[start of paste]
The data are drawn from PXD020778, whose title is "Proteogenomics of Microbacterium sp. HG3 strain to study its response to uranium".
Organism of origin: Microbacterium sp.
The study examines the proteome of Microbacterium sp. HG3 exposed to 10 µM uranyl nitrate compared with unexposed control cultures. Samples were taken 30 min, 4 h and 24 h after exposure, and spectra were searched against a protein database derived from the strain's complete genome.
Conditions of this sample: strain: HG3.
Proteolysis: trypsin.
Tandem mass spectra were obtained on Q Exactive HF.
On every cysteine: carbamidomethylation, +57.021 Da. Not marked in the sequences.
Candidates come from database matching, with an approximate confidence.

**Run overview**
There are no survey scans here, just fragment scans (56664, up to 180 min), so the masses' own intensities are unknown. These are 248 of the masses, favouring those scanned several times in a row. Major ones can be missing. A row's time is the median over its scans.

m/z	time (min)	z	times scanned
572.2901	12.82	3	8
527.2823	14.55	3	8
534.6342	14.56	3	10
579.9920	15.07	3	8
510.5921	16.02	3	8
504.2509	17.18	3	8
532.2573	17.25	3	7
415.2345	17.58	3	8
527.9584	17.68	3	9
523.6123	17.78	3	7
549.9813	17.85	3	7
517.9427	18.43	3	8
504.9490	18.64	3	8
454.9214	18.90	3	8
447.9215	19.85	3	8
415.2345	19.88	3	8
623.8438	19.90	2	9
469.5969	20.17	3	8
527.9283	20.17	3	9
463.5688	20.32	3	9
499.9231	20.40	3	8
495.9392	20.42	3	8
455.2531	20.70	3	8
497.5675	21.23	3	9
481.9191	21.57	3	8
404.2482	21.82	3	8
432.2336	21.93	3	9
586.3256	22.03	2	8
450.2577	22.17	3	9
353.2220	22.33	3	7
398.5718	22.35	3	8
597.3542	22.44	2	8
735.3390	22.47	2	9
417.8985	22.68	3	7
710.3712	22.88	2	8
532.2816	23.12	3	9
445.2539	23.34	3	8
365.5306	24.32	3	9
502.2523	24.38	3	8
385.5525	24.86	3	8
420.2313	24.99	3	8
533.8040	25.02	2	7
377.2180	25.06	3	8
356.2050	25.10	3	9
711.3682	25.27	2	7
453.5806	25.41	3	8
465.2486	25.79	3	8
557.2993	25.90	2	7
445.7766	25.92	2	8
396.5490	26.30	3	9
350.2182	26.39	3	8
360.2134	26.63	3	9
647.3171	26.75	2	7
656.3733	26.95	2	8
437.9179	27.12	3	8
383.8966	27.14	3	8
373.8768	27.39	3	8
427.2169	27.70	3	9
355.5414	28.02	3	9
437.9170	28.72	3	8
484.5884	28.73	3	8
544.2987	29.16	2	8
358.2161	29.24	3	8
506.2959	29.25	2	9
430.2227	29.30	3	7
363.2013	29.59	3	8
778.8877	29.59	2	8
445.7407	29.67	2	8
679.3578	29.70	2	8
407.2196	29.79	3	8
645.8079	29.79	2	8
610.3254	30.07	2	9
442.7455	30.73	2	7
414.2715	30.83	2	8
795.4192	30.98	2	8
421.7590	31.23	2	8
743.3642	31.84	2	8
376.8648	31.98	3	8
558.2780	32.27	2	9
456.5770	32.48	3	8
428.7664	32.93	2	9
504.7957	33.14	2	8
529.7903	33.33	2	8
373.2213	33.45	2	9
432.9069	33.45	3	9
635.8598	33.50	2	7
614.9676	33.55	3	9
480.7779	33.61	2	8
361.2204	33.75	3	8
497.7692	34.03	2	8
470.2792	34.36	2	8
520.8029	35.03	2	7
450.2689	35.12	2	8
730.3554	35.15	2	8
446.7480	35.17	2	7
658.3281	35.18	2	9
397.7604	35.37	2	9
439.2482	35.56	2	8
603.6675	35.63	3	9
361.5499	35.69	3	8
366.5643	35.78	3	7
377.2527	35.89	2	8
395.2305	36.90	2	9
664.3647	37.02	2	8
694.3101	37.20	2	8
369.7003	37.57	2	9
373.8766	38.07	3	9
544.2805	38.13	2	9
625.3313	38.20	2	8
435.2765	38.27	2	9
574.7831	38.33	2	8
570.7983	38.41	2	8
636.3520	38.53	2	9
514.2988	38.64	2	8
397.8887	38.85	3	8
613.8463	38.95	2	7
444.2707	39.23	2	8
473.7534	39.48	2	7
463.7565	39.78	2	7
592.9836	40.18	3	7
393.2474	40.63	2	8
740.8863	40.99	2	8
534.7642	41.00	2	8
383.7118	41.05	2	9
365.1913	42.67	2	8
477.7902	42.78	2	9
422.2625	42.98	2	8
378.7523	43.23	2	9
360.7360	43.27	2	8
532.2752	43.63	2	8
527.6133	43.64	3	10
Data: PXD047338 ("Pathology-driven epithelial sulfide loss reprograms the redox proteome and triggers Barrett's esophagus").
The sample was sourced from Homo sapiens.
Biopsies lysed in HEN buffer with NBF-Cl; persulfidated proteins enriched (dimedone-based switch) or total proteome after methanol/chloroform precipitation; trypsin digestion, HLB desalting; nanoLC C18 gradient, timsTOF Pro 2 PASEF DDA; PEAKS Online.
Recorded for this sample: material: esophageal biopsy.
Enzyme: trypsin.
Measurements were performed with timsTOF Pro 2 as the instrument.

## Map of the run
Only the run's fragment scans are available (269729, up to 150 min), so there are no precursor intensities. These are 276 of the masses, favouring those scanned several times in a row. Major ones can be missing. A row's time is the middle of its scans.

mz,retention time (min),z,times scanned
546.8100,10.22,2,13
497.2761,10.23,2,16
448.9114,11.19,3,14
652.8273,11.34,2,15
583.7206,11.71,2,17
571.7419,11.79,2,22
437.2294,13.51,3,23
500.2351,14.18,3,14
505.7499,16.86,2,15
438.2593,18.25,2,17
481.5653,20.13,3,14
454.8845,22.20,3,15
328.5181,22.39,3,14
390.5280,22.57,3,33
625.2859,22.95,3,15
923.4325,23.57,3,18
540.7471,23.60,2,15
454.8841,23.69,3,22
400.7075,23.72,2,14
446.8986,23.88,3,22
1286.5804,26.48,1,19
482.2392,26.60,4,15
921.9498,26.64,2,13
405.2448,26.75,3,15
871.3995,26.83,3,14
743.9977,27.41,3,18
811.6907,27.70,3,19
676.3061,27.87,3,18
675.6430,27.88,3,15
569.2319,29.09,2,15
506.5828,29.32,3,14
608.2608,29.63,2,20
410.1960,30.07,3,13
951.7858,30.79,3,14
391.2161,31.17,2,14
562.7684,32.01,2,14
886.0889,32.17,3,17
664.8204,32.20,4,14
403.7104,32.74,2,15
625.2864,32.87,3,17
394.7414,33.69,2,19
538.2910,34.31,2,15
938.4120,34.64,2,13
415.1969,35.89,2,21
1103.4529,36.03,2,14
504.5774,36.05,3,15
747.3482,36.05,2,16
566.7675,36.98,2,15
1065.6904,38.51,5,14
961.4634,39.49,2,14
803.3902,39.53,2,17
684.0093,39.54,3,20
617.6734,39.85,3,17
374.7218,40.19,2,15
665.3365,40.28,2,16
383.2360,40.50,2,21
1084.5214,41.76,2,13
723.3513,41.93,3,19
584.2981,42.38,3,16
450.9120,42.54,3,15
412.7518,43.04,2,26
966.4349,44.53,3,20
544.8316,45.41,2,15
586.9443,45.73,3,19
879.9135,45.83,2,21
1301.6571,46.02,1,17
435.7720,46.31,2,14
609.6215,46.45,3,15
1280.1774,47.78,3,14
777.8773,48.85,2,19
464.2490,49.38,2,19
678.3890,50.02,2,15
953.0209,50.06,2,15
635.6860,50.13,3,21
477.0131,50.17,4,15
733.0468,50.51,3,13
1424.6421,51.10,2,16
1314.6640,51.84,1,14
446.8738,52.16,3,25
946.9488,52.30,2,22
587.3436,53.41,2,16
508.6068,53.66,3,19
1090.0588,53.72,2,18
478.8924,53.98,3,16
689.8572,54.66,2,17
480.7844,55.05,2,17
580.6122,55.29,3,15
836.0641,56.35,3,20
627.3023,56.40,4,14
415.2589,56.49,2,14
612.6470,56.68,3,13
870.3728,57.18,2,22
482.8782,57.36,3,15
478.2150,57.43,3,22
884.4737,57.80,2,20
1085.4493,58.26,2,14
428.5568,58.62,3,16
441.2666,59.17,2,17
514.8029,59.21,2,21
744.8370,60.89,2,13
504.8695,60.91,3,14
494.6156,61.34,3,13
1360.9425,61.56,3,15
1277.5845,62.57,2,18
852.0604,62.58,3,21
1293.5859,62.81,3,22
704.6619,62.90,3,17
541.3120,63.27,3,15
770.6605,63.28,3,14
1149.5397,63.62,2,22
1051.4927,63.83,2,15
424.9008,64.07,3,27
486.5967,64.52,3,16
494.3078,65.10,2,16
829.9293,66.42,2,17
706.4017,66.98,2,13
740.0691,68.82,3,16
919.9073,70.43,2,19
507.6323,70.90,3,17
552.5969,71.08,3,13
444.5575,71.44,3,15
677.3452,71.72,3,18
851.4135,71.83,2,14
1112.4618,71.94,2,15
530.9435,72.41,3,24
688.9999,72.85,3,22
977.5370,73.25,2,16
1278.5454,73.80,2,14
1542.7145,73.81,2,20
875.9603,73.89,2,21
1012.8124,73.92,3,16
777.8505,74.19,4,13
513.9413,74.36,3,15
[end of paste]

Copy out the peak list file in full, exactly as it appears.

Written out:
The data are drawn from PXD020778, whose title is "Proteogenomics of Microbacterium sp. HG3 strain to study its response to uranium".
Organism of origin: Microbacterium sp.
The study examines the proteome of Microbacterium sp. HG3 exposed to 10 µM uranyl nitrate compared with unexposed control cultures. Samples were taken 30 min, 4 h and 24 h after exposure, and spectra were searched against a protein database derived from the strain's complete genome.
Conditions of this sample: strain: HG3.
Proteolysis: trypsin.
Tandem mass spectra were obtained on Q Exactive HF.
On every cysteine: carbamidomethylation, +57.021 Da. Not marked in the sequences.
Candidates come from database matching, with an approximate confidence.

**Run overview**
There are no survey scans here, just fragment scans (56664, up to 180 min), so the masses' own intensities are unknown. These are 248 of the masses, favouring those scanned several times in a row. Major ones can be missing. A row's time is the median over its scans.

m/z	time (min)	z	times scanned
572.2901	12.82	3	8
527.2823	14.55	3	8
534.6342	14.56	3	10
579.9920	15.07	3	8
510.5921	16.02	3	8
504.2509	17.18	3	8
532.2573	17.25	3	7
415.2345	17.58	3	8
527.9584	17.68	3	9
523.6123	17.78	3	7
549.9813	17.85	3	7
517.9427	18.43	3	8
504.9490	18.64	3	8
454.9214	18.90	3	8
447.9215	19.85	3	8
415.2345	19.88	3	8
623.8438	19.90	2	9
469.5969	20.17	3	8
527.9283	20.17	3	9
463.5688	20.32	3	9
499.9231	20.40	3	8
495.9392	20.42	3	8
455.2531	20.70	3	8
497.5675	21.23	3	9
481.9191	21.57	3	8
404.2482	21.82	3	8
432.2336	21.93	3	9
586.3256	22.03	2	8
450.2577	22.17	3	9
353.2220	22.33	3	7
398.5718	22.35	3	8
597.3542	22.44	2	8
735.3390	22.47	2	9
417.8985	22.68	3	7
710.3712	22.88	2	8
532.2816	23.12	3	9
445.2539	23.34	3	8
365.5306	24.32	3	9
502.2523	24.38	3	8
385.5525	24.86	3	8
420.2313	24.99	3	8
533.8040	25.02	2	7
377.2180	25.06	3	8
356.2050	25.10	3	9
711.3682	25.27	2	7
453.5806	25.41	3	8
465.2486	25.79	3	8
557.2993	25.90	2	7
445.7766	25.92	2	8
396.5490	26.30	3	9
350.2182	26.39	3	8
360.2134	26.63	3	9
647.3171	26.75	2	7
656.3733	26.95	2	8
437.9179	27.12	3	8
383.8966	27.14	3	8
373.8768	27.39	3	8
427.2169	27.70	3	9
355.5414	28.02	3	9
437.9170	28.72	3	8
484.5884	28.73	3	8
544.2987	29.16	2	8
358.2161	29.24	3	8
506.2959	29.25	2	9
430.2227	29.30	3	7
363.2013	29.59	3	8
778.8877	29.59	2	8
445.7407	29.67	2	8
679.3578	29.70	2	8
407.2196	29.79	3	8
645.8079	29.79	2	8
610.3254	30.07	2	9
442.7455	30.73	2	7
414.2715	30.83	2	8
795.4192	30.98	2	8
421.7590	31.23	2	8
743.3642	31.84	2	8
376.8648	31.98	3	8
558.2780	32.27	2	9
456.5770	32.48	3	8
428.7664	32.93	2	9
504.7957	33.14	2	8
529.7903	33.33	2	8
373.2213	33.45	2	9
432.9069	33.45	3	9
635.8598	33.50	2	7
614.9676	33.55	3	9
480.7779	33.61	2	8
361.2204	33.75	3	8
497.7692	34.03	2	8
470.2792	34.36	2	8
520.8029	35.03	2	7
450.2689	35.12	2	8
730.3554	35.15	2	8
446.7480	35.17	2	7
658.3281	35.18	2	9
397.7604	35.37	2	9
439.2482	35.56	2	8
603.6675	35.63	3	9
361.5499	35.69	3	8
366.5643	35.78	3	7
377.2527	35.89	2	8
395.2305	36.90	2	9
664.3647	37.02	2	8
694.3101	37.20	2	8
369.7003	37.57	2	9
373.8766	38.07	3	9
544.2805	38.13	2	9
625.3313	38.20	2	8
435.2765	38.27	2	9
574.7831	38.33	2	8
570.7983	38.41	2	8
636.3520	38.53	2	9
514.2988	38.64	2	8
397.8887	38.85	3	8
613.8463	38.95	2	7
444.2707	39.23	2	8
473.7534	39.48	2	7
463.7565	39.78	2	7
592.9836	40.18	3	7
393.2474	40.63	2	8
740.8863	40.99	2	8
534.7642	41.00	2	8
383.7118	41.05	2	9
365.1913	42.67	2	8
477.7902	42.78	2	9
422.2625	42.98	2	8
378.7523	43.23	2	9
360.7360	43.27	2	8
532.2752	43.63	2	8
527.6133	43.64	3	10
Data: PXD047338 ("Pathology-driven epithelial sulfide loss reprograms the redox proteome and triggers Barrett's esophagus").
The sample was sourced from Homo sapiens.
Biopsies lysed in HEN buffer with NBF-Cl; persulfidated proteins enriched (dimedone-based switch) or total proteome after methanol/chloroform precipitation; trypsin digestion, HLB desalting; nanoLC C18 gradient, timsTOF Pro 2 PASEF DDA; PEAKS Online.
Recorded for this sample: material: esophageal biopsy.
Enzyme: trypsin.
Measurements were performed with timsTOF Pro 2 as the instrument.

## Map of the run
Only the run's fragment scans are available (269729, up to 150 min), so there are no precursor intensities. These are 276 of the masses, favouring those scanned several times in a row. Major ones can be missing. A row's time is the middle of its scans.

mz,retention time (min),z,times scanned
546.8100,10.22,2,13
497.2761,10.23,2,16
448.9114,11.19,3,14
652.8273,11.34,2,15
583.7206,11.71,2,17
571.7419,11.79,2,22
437.2294,13.51,3,23
500.2351,14.18,3,14
505.7499,16.86,2,15
438.2593,18.25,2,17
481.5653,20.13,3,14
454.8845,22.20,3,15
328.5181,22.39,3,14
390.5280,22.57,3,33
625.2859,22.95,3,15
923.4325,23.57,3,18
540.7471,23.60,2,15
454.8841,23.69,3,22
400.7075,23.72,2,14
446.8986,23.88,3,22
1286.5804,26.48,1,19
482.2392,26.60,4,15
921.9498,26.64,2,13
405.2448,26.75,3,15
871.3995,26.83,3,14
743.9977,27.41,3,18
811.6907,27.70,3,19
676.3061,27.87,3,18
675.6430,27.88,3,15
569.2319,29.09,2,15
506.5828,29.32,3,14
608.2608,29.63,2,20
410.1960,30.07,3,13
951.7858,30.79,3,14
391.2161,31.17,2,14
562.7684,32.01,2,14
886.0889,32.17,3,17
664.8204,32.20,4,14
403.7104,32.74,2,15
625.2864,32.87,3,17
394.7414,33.69,2,19
538.2910,34.31,2,15
938.4120,34.64,2,13
415.1969,35.89,2,21
1103.4529,36.03,2,14
504.5774,36.05,3,15
747.3482,36.05,2,16
566.7675,36.98,2,15
1065.6904,38.51,5,14
961.4634,39.49,2,14
803.3902,39.53,2,17
684.0093,39.54,3,20
617.6734,39.85,3,17
374.7218,40.19,2,15
665.3365,40.28,2,16
383.2360,40.50,2,21
1084.5214,41.76,2,13
723.3513,41.93,3,19
584.2981,42.38,3,16
450.9120,42.54,3,15
412.7518,43.04,2,26
966.4349,44.53,3,20
544.8316,45.41,2,15
586.9443,45.73,3,19
879.9135,45.83,2,21
1301.6571,46.02,1,17
435.7720,46.31,2,14
609.6215,46.45,3,15
1280.1774,47.78,3,14
777.8773,48.85,2,19
464.2490,49.38,2,19
678.3890,50.02,2,15
953.0209,50.06,2,15
635.6860,50.13,3,21
477.0131,50.17,4,15
733.0468,50.51,3,13
1424.6421,51.10,2,16
1314.6640,51.84,1,14
446.8738,52.16,3,25
946.9488,52.30,2,22
587.3436,53.41,2,16
508.6068,53.66,3,19
1090.0588,53.72,2,18
478.8924,53.98,3,16
689.8572,54.66,2,17
480.7844,55.05,2,17
580.6122,55.29,3,15
836.0641,56.35,3,20
627.3023,56.40,4,14
415.2589,56.49,2,14
612.6470,56.68,3,13
870.3728,57.18,2,22
482.8782,57.36,3,15
478.2150,57.43,3,22
884.4737,57.80,2,20
1085.4493,58.26,2,14
428.5568,58.62,3,16
441.2666,59.17,2,17
514.8029,59.21,2,21
744.8370,60.89,2,13
504.8695,60.91,3,14
494.6156,61.34,3,13
1360.9425,61.56,3,15
1277.5845,62.57,2,18
852.0604,62.58,3,21
1293.5859,62.81,3,22
704.6619,62.90,3,17
541.3120,63.27,3,15
770.6605,63.28,3,14
1149.5397,63.62,2,22
1051.4927,63.83,2,15
424.9008,64.07,3,27
486.5967,64.52,3,16
494.3078,65.10,2,16
829.9293,66.42,2,17
706.4017,66.98,2,13
740.0691,68.82,3,16
919.9073,70.43,2,19
507.6323,70.90,3,17
552.5969,71.08,3,13
444.5575,71.44,3,15
677.3452,71.72,3,18
851.4135,71.83,2,14
1112.4618,71.94,2,15
530.9435,72.41,3,24
688.9999,72.85,3,22
977.5370,73.25,2,16
1278.5454,73.80,2,14
1542.7145,73.81,2,20
875.9603,73.89,2,21
1012.8124,73.92,3,16
777.8505,74.19,4,13
513.9413,74.36,3,15